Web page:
HC rejects firm’s petition against IFIN’s decision to declare Rs 100 crore loan as NPA
The bench comprising Justice Nitin Jamdar and Justice Milind Jadhav refused to believe in Wavell’s claim that it was a victim of the loan scam at IL&FS group.Updated: Oct 31, 2020, 14:03 IST
The Bombay High Court on Thursday rejected petition filed by Wavell Investments Private Limited, challenging the decision of IL&FS Financial Services Ltd (IFIN) to declare it’s Rs 100 crore loan account as a non-performing asset (NPA).
The bench comprising Justice Nitin Jamdar and Justice Milind Jadhav refused to believe in Wavell’s claim that it was a victim of the loan scam at IL&FS group and that the petitioner company was used to route the amount from IFIN to an IL&FS Transportation Networks Ltd. and the entire amount was passed on to the IL&FS group company.
Wavell further claimed that since the loan account was wrongly declared to be an NPA, it was also entitled to the benefit of six-month moratorium extended in view of Covid-19 pandemic.
The claim of innocence, however, failed to impress upon the HC. The bench said the claim can be examined from a common-sense point of view.
“No prudent commercial entity would enter into a transaction of such a large amount without making necessary enquiries regarding bonafide and legality of the transactions,” said the bench.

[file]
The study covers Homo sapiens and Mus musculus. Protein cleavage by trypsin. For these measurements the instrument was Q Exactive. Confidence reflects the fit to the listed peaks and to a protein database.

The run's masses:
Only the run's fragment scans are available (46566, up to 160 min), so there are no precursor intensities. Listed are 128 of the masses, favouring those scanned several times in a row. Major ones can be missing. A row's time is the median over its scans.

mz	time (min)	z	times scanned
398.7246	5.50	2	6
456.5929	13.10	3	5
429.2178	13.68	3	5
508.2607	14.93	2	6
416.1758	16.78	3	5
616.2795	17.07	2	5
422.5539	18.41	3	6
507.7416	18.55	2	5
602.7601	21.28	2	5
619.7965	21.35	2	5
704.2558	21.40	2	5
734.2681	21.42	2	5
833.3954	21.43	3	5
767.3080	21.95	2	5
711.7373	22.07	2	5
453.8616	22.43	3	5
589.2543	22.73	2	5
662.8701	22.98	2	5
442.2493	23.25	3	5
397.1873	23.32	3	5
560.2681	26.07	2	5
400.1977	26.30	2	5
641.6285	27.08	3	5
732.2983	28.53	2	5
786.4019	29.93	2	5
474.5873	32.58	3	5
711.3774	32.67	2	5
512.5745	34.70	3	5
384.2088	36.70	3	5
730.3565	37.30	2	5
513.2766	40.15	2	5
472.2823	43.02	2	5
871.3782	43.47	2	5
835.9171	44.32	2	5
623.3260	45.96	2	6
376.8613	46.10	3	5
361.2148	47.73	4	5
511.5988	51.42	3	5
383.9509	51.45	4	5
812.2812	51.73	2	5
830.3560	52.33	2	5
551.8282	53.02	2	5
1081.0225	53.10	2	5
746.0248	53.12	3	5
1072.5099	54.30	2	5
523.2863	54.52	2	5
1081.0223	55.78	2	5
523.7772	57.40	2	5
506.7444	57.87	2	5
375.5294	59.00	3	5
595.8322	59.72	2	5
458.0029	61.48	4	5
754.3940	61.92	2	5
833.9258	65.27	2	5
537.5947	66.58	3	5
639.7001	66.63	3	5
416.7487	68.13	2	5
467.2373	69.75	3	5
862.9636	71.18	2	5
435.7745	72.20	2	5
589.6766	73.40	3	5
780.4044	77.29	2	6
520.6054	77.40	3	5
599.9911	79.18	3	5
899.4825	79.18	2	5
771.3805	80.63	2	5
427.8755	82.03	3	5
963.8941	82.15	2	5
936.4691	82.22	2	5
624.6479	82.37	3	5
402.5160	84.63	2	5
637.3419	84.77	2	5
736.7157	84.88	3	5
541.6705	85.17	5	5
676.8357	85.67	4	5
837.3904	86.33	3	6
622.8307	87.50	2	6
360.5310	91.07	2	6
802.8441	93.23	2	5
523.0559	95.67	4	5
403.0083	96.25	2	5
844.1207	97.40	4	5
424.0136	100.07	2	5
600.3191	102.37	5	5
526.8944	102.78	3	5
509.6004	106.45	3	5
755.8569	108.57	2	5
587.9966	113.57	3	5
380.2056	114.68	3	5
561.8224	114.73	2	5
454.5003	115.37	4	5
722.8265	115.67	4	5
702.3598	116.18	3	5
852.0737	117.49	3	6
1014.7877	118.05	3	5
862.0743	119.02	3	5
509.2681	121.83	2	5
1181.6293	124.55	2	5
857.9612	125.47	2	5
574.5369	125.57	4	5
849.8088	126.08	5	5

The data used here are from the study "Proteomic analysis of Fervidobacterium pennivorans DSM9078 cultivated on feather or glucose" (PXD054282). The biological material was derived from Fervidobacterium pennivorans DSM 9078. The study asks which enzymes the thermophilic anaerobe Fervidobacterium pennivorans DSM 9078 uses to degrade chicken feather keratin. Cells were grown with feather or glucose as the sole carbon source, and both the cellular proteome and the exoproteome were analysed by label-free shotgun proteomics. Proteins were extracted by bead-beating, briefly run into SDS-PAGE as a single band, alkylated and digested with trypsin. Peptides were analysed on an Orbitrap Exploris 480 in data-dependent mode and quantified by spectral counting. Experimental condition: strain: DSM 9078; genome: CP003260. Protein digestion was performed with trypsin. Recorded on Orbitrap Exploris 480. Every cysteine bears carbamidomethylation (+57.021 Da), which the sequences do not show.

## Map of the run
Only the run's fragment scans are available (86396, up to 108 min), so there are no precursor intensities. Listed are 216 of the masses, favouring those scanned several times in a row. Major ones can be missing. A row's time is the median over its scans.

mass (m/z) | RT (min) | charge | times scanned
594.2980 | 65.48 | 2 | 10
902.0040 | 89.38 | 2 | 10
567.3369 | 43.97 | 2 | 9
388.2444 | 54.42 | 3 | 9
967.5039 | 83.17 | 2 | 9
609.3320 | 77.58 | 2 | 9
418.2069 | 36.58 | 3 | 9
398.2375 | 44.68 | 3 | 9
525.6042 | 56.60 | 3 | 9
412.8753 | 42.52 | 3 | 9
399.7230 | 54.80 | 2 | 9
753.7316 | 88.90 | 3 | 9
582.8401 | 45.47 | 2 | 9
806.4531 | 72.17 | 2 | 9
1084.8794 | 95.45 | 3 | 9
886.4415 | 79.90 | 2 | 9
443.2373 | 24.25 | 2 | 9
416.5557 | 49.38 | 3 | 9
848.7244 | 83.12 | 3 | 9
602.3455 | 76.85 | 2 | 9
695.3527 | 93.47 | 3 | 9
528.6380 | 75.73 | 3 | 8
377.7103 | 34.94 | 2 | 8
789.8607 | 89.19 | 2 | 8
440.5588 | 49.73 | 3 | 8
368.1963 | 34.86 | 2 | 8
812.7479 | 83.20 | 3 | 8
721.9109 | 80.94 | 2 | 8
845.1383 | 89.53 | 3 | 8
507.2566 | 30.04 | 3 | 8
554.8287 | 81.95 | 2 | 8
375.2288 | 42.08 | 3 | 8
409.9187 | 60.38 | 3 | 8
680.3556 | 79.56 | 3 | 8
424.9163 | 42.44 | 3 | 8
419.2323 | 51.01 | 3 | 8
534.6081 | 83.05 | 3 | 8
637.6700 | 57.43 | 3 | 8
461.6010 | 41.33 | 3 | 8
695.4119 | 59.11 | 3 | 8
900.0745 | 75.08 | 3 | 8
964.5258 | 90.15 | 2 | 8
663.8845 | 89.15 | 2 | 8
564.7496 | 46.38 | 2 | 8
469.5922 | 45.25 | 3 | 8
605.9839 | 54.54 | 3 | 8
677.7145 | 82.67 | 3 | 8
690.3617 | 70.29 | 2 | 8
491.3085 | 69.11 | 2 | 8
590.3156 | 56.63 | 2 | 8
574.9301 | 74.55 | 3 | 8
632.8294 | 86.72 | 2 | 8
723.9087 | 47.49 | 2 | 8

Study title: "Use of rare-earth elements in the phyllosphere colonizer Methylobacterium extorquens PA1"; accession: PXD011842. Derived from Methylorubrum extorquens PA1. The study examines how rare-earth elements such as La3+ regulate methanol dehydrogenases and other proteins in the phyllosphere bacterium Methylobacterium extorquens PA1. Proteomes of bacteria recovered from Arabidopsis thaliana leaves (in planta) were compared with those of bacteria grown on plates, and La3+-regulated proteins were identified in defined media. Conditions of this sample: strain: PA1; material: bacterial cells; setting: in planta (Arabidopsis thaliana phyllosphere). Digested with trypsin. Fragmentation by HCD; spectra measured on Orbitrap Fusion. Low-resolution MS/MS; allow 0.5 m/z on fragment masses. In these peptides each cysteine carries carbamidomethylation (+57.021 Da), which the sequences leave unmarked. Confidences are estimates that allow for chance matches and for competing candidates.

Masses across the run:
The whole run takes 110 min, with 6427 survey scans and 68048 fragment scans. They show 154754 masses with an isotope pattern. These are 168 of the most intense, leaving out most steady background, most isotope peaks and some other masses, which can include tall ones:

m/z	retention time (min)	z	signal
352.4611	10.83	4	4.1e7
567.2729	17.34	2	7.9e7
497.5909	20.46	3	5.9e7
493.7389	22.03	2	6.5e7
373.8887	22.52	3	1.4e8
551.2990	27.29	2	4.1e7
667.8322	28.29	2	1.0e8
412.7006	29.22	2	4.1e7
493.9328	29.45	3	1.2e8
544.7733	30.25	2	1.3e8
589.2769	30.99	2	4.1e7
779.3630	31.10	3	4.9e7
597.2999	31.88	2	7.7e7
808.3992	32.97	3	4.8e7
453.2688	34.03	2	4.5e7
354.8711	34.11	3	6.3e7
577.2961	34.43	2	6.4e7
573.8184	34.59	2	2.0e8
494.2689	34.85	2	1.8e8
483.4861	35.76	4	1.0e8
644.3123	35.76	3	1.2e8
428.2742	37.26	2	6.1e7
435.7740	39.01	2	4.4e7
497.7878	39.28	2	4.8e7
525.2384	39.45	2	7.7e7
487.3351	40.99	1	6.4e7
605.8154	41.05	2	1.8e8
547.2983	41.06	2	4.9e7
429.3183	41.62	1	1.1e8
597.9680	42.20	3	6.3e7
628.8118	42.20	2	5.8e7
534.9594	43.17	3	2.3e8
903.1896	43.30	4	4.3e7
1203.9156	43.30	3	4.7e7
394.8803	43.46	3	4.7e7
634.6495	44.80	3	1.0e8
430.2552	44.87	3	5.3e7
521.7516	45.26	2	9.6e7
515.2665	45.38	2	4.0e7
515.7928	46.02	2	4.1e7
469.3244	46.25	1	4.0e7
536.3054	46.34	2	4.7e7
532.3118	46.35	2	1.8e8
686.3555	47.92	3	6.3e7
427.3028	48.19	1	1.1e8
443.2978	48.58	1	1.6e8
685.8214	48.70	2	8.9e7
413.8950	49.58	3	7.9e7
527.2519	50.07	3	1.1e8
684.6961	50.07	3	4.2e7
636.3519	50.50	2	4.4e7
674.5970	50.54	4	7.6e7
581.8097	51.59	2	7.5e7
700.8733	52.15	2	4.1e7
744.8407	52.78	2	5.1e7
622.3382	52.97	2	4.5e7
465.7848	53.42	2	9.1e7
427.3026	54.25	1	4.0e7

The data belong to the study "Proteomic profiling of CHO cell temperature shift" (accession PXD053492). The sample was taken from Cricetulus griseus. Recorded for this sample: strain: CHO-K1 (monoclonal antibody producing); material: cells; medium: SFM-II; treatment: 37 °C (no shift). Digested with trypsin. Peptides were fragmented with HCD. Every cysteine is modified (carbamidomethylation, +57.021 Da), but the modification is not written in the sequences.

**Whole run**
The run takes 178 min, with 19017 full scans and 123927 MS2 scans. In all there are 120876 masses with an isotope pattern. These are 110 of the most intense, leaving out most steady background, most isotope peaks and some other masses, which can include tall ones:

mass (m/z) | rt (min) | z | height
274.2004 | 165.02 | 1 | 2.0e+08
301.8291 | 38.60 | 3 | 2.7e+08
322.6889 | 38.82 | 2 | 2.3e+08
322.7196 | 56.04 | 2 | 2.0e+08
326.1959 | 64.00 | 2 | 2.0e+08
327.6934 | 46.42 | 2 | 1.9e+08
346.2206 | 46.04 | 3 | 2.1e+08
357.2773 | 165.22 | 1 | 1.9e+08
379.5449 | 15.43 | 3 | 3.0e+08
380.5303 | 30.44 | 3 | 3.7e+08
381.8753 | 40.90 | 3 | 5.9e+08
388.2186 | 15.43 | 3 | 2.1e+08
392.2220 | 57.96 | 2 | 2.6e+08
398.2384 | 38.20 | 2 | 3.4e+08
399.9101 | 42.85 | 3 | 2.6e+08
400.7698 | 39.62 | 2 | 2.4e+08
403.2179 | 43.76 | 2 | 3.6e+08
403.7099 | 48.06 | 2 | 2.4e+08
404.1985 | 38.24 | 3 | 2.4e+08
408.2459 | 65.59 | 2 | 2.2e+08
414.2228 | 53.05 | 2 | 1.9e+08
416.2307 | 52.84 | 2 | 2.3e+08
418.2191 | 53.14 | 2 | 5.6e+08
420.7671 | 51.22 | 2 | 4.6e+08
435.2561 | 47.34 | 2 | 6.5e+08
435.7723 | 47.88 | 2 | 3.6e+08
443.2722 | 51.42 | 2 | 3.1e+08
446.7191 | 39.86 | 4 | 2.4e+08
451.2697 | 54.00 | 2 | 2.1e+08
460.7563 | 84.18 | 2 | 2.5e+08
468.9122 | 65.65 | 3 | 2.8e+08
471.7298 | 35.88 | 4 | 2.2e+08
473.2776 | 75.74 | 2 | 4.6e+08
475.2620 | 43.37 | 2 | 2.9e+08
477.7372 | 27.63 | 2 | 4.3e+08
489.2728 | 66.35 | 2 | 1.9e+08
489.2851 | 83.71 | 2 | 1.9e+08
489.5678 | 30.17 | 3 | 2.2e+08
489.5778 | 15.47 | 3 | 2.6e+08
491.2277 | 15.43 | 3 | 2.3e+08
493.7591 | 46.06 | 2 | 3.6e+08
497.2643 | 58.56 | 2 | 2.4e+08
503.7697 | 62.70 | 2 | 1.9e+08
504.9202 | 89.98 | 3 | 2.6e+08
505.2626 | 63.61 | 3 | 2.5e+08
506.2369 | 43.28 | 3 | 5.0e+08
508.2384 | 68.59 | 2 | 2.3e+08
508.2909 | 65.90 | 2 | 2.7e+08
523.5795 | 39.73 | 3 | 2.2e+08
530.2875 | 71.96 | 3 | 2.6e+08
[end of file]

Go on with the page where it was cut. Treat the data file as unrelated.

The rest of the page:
The judges said the petitioner claimed to have suffered a loss in this transaction. “The obvious question arises why then the petitioner chose to be part of the transaction? Why would a commercial entity enter into a transaction of Rs 100 crore and then suffer loss willingly,” the judges asked.
“The petitioner’s behaviour is contrary to ordinary commercial prudence. It is not possible to believe that the petitioner was not aware of the implications of the transactions,” said the bench.
The HC also took into consideration that the interim forensic audit report of February 2019 has indicated that loans worth about Rs 2,270 crore were routed to IL&FS group companies through third parties like the petitioner and the exact role played by these third parties was still unclear.
“Considering the totality of the circumstances, the simplistic foundation of the petitioner’s case cannot be accepted. We are not convinced of the bonafide of the petitioner as asserted in the petition,” the HC said while refusing to exercise its extraordinary jurisdiction.